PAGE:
Like I said before, if you want to come to Central Asia, then be prepared for deadlines with your visas.  You need to be exact with the dates you want.  We are hoping to leave Kazakhstan in the next 10 days to head to Kyrgyzstan where we want to spend about 3 weeks.  From there we want to cross the remote high-altitude Pamir highway to Tajikistan to spend about 3 weeks before we need to be in Uzbekistan by 15 Nov.  People we’ve spoken to so far seems to think it’s not too late for the Pamir, and I was talking to the Consular General of Uzbek yesterday and he said it shouldn’t be that cold yet when we get there.  Lets hope it’s all true.

We’ve done a bit of sightseeing here, going to Gorky Park, and the very impressive Zenkov Cathedral, made entirely out of wood.  Even the nails a made of wood.  It certainly doesn’t look like it’s made of wood.  We also went to the state museum this morning and bumped into a big group of retired Ozzies who are traveling by train from Moscow to Beijing.  Unfortunately for them, they’re only spending the day here in Almaty.

02 October 2008

Did you know - The Kazakhstan flag was adopted on June 4, 1992.  Kazakhstan gained independence from the Soviet Union on December 16, 1991.  The original Kazakhstan flag that was adopted in 1992 had a red ornament but was soon changed to gold.  The blue has a religious significance, representing the sky god to many of these people. A modern interpretation states the blue background stands for Kazakhstan's broad skies, and for freedom. The steppe eagle and the sun represent freedom and the flight toward greater heights and fulfillment of aspiration.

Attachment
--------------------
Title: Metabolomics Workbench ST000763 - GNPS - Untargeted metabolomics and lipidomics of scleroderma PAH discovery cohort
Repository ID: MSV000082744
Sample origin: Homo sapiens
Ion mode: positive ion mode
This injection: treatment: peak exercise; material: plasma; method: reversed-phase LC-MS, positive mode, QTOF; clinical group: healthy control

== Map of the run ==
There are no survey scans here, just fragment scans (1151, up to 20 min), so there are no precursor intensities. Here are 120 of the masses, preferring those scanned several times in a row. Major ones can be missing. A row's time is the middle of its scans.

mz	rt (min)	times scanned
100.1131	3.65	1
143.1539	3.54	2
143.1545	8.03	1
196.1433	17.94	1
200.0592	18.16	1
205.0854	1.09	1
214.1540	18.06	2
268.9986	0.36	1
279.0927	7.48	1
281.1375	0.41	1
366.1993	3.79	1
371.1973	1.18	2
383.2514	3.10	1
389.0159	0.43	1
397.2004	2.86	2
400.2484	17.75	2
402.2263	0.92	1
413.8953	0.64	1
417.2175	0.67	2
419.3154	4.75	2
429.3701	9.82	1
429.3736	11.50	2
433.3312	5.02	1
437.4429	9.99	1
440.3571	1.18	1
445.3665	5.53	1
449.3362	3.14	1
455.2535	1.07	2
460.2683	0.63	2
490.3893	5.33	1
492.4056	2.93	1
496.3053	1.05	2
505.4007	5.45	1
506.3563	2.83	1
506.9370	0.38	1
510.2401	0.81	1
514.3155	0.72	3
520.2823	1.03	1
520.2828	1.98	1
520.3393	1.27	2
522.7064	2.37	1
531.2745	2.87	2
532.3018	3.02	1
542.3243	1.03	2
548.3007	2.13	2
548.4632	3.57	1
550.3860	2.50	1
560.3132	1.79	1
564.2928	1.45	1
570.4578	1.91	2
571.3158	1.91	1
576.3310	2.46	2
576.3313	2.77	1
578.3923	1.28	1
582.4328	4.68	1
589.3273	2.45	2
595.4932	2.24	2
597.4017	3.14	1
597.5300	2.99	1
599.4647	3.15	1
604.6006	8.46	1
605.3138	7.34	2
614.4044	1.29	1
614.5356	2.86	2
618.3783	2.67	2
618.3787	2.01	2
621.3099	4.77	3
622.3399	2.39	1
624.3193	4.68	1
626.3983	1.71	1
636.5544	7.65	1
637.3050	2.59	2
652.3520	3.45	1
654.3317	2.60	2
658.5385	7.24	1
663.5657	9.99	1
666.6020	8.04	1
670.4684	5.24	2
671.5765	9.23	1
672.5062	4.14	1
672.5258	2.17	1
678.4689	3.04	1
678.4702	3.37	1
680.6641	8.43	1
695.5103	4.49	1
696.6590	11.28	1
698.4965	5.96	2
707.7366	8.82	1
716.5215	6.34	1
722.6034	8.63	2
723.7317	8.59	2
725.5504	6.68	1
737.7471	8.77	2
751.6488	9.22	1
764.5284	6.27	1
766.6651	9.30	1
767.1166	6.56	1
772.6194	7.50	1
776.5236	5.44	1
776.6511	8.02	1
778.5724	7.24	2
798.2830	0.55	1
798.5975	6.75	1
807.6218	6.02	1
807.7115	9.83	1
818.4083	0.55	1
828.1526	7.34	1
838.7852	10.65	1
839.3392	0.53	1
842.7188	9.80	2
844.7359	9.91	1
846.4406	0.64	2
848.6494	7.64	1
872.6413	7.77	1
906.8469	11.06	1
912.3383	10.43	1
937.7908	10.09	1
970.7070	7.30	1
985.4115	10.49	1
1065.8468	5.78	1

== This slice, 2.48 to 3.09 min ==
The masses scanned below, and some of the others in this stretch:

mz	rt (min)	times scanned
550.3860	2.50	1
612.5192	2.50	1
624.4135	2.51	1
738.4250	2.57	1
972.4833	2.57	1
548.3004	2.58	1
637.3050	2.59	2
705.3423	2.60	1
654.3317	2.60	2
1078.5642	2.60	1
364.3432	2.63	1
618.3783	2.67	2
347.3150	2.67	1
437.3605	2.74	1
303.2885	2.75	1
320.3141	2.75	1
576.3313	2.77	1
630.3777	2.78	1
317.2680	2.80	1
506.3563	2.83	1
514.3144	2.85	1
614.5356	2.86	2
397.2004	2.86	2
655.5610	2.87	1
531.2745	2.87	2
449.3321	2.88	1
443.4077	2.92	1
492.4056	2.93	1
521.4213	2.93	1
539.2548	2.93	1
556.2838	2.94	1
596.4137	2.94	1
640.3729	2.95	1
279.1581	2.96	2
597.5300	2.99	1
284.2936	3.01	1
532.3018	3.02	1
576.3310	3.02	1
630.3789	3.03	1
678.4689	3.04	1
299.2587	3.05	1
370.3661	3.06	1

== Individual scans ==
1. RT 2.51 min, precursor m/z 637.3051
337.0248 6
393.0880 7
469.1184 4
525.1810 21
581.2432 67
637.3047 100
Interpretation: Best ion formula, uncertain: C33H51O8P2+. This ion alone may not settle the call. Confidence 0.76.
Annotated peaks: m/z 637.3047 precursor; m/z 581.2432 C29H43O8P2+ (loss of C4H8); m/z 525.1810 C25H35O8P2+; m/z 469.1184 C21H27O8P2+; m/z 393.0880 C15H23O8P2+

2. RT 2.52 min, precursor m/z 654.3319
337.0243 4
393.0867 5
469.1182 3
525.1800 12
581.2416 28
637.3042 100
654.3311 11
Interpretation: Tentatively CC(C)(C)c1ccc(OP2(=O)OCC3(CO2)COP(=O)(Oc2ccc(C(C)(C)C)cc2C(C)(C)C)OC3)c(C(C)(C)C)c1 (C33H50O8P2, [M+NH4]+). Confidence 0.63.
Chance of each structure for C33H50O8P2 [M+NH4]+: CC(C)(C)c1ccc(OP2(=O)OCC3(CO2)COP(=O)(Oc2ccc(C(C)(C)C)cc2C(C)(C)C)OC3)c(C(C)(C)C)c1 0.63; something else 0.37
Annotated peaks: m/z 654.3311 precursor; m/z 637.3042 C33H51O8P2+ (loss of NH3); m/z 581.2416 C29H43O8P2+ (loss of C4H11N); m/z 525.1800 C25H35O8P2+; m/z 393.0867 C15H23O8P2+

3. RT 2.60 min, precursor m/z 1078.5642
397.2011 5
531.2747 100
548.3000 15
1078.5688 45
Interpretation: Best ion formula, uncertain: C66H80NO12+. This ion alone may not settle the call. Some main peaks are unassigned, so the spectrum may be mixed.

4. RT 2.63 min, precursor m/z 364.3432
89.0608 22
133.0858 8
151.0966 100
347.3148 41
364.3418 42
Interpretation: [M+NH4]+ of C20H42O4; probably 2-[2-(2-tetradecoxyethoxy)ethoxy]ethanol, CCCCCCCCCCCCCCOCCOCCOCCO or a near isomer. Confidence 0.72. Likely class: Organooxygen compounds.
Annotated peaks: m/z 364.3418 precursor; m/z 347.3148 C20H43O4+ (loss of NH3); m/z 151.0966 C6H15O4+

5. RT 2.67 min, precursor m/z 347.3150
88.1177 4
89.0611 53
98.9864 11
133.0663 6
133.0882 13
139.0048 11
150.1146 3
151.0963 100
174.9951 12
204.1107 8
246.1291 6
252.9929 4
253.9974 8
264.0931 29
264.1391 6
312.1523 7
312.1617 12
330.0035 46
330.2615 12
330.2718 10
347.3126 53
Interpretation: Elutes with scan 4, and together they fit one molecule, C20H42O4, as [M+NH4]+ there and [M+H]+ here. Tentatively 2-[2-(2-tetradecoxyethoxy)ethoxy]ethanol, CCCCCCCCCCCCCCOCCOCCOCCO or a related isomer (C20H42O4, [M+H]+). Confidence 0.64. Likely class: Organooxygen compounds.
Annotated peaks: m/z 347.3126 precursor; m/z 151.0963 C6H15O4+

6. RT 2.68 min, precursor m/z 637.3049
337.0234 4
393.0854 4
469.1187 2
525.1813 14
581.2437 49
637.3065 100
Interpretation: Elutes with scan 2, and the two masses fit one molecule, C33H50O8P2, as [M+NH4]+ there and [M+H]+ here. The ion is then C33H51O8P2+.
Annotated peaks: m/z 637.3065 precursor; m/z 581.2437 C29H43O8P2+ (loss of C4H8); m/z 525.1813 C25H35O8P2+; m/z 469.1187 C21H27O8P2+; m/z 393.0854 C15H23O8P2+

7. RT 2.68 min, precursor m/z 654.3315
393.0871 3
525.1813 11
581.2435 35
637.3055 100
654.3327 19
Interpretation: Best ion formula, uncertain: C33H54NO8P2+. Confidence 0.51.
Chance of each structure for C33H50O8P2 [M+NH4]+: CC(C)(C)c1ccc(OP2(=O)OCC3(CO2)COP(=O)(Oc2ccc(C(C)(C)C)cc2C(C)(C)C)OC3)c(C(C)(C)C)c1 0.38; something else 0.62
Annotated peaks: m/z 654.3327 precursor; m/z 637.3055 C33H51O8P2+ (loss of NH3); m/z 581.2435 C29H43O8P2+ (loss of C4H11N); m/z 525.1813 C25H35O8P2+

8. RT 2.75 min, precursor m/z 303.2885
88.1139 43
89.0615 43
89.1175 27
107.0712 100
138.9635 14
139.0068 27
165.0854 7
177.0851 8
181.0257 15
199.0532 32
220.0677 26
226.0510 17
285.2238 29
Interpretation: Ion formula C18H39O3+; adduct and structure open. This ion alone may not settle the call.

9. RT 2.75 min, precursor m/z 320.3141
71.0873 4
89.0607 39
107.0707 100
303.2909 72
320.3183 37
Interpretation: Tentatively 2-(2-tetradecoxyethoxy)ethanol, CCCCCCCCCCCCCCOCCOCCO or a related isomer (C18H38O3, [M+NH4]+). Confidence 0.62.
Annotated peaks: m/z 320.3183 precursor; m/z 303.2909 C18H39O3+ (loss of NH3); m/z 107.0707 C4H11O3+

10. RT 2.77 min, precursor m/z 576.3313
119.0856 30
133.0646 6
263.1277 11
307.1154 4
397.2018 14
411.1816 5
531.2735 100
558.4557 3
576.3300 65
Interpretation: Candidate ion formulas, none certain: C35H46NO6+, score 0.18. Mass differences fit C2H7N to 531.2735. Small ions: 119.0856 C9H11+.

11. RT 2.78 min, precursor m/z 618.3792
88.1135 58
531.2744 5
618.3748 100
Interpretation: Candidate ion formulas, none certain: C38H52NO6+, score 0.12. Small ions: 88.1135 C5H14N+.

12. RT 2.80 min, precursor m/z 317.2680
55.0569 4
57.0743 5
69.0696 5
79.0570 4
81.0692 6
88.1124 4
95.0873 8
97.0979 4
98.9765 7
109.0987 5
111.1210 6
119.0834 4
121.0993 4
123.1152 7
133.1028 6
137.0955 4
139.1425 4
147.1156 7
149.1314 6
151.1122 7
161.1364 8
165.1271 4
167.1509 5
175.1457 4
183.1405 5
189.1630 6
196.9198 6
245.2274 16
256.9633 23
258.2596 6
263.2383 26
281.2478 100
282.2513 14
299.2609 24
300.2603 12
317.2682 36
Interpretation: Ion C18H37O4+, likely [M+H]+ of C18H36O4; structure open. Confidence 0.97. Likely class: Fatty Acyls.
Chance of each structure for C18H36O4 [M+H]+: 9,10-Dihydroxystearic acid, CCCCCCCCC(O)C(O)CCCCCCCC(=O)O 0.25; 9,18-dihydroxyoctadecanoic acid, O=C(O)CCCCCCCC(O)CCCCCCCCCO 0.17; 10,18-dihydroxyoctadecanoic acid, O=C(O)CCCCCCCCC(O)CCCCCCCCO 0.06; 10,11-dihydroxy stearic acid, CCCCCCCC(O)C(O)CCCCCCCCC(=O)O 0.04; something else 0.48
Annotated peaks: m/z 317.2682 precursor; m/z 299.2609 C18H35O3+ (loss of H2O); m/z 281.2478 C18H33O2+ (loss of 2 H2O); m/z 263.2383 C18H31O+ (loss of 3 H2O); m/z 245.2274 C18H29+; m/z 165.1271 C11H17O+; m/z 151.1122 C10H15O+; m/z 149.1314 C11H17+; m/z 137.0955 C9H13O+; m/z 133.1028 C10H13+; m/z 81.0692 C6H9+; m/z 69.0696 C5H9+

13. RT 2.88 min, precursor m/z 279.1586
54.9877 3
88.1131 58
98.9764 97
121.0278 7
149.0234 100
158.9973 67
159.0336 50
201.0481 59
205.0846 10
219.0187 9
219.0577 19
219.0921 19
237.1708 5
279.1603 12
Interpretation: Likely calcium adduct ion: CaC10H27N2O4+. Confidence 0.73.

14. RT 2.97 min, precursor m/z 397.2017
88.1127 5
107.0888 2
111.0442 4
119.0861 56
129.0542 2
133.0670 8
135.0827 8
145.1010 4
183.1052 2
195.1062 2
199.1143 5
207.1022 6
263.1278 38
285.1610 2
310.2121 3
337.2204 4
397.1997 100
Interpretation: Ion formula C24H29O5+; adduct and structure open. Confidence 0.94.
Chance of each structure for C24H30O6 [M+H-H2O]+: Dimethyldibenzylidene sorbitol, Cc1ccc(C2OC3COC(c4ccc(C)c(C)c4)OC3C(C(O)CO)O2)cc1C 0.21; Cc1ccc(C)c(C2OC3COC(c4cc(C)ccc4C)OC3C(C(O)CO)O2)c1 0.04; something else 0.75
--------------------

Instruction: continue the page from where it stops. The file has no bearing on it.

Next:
So, we’re still after our elusive little package from Australia, still at customs somewhere.  I think we’ll be lucky to get it before the weekend.  We at least managed to do an oil change today.  The oil is soooo expensive here.  We still have 12 liters of oil with us for one change, but thought we would keep it for when we can’t find oil anywhere.  The oil cost equivalent to about AU$11 per liter.  Anyway,, rather change it than leave it.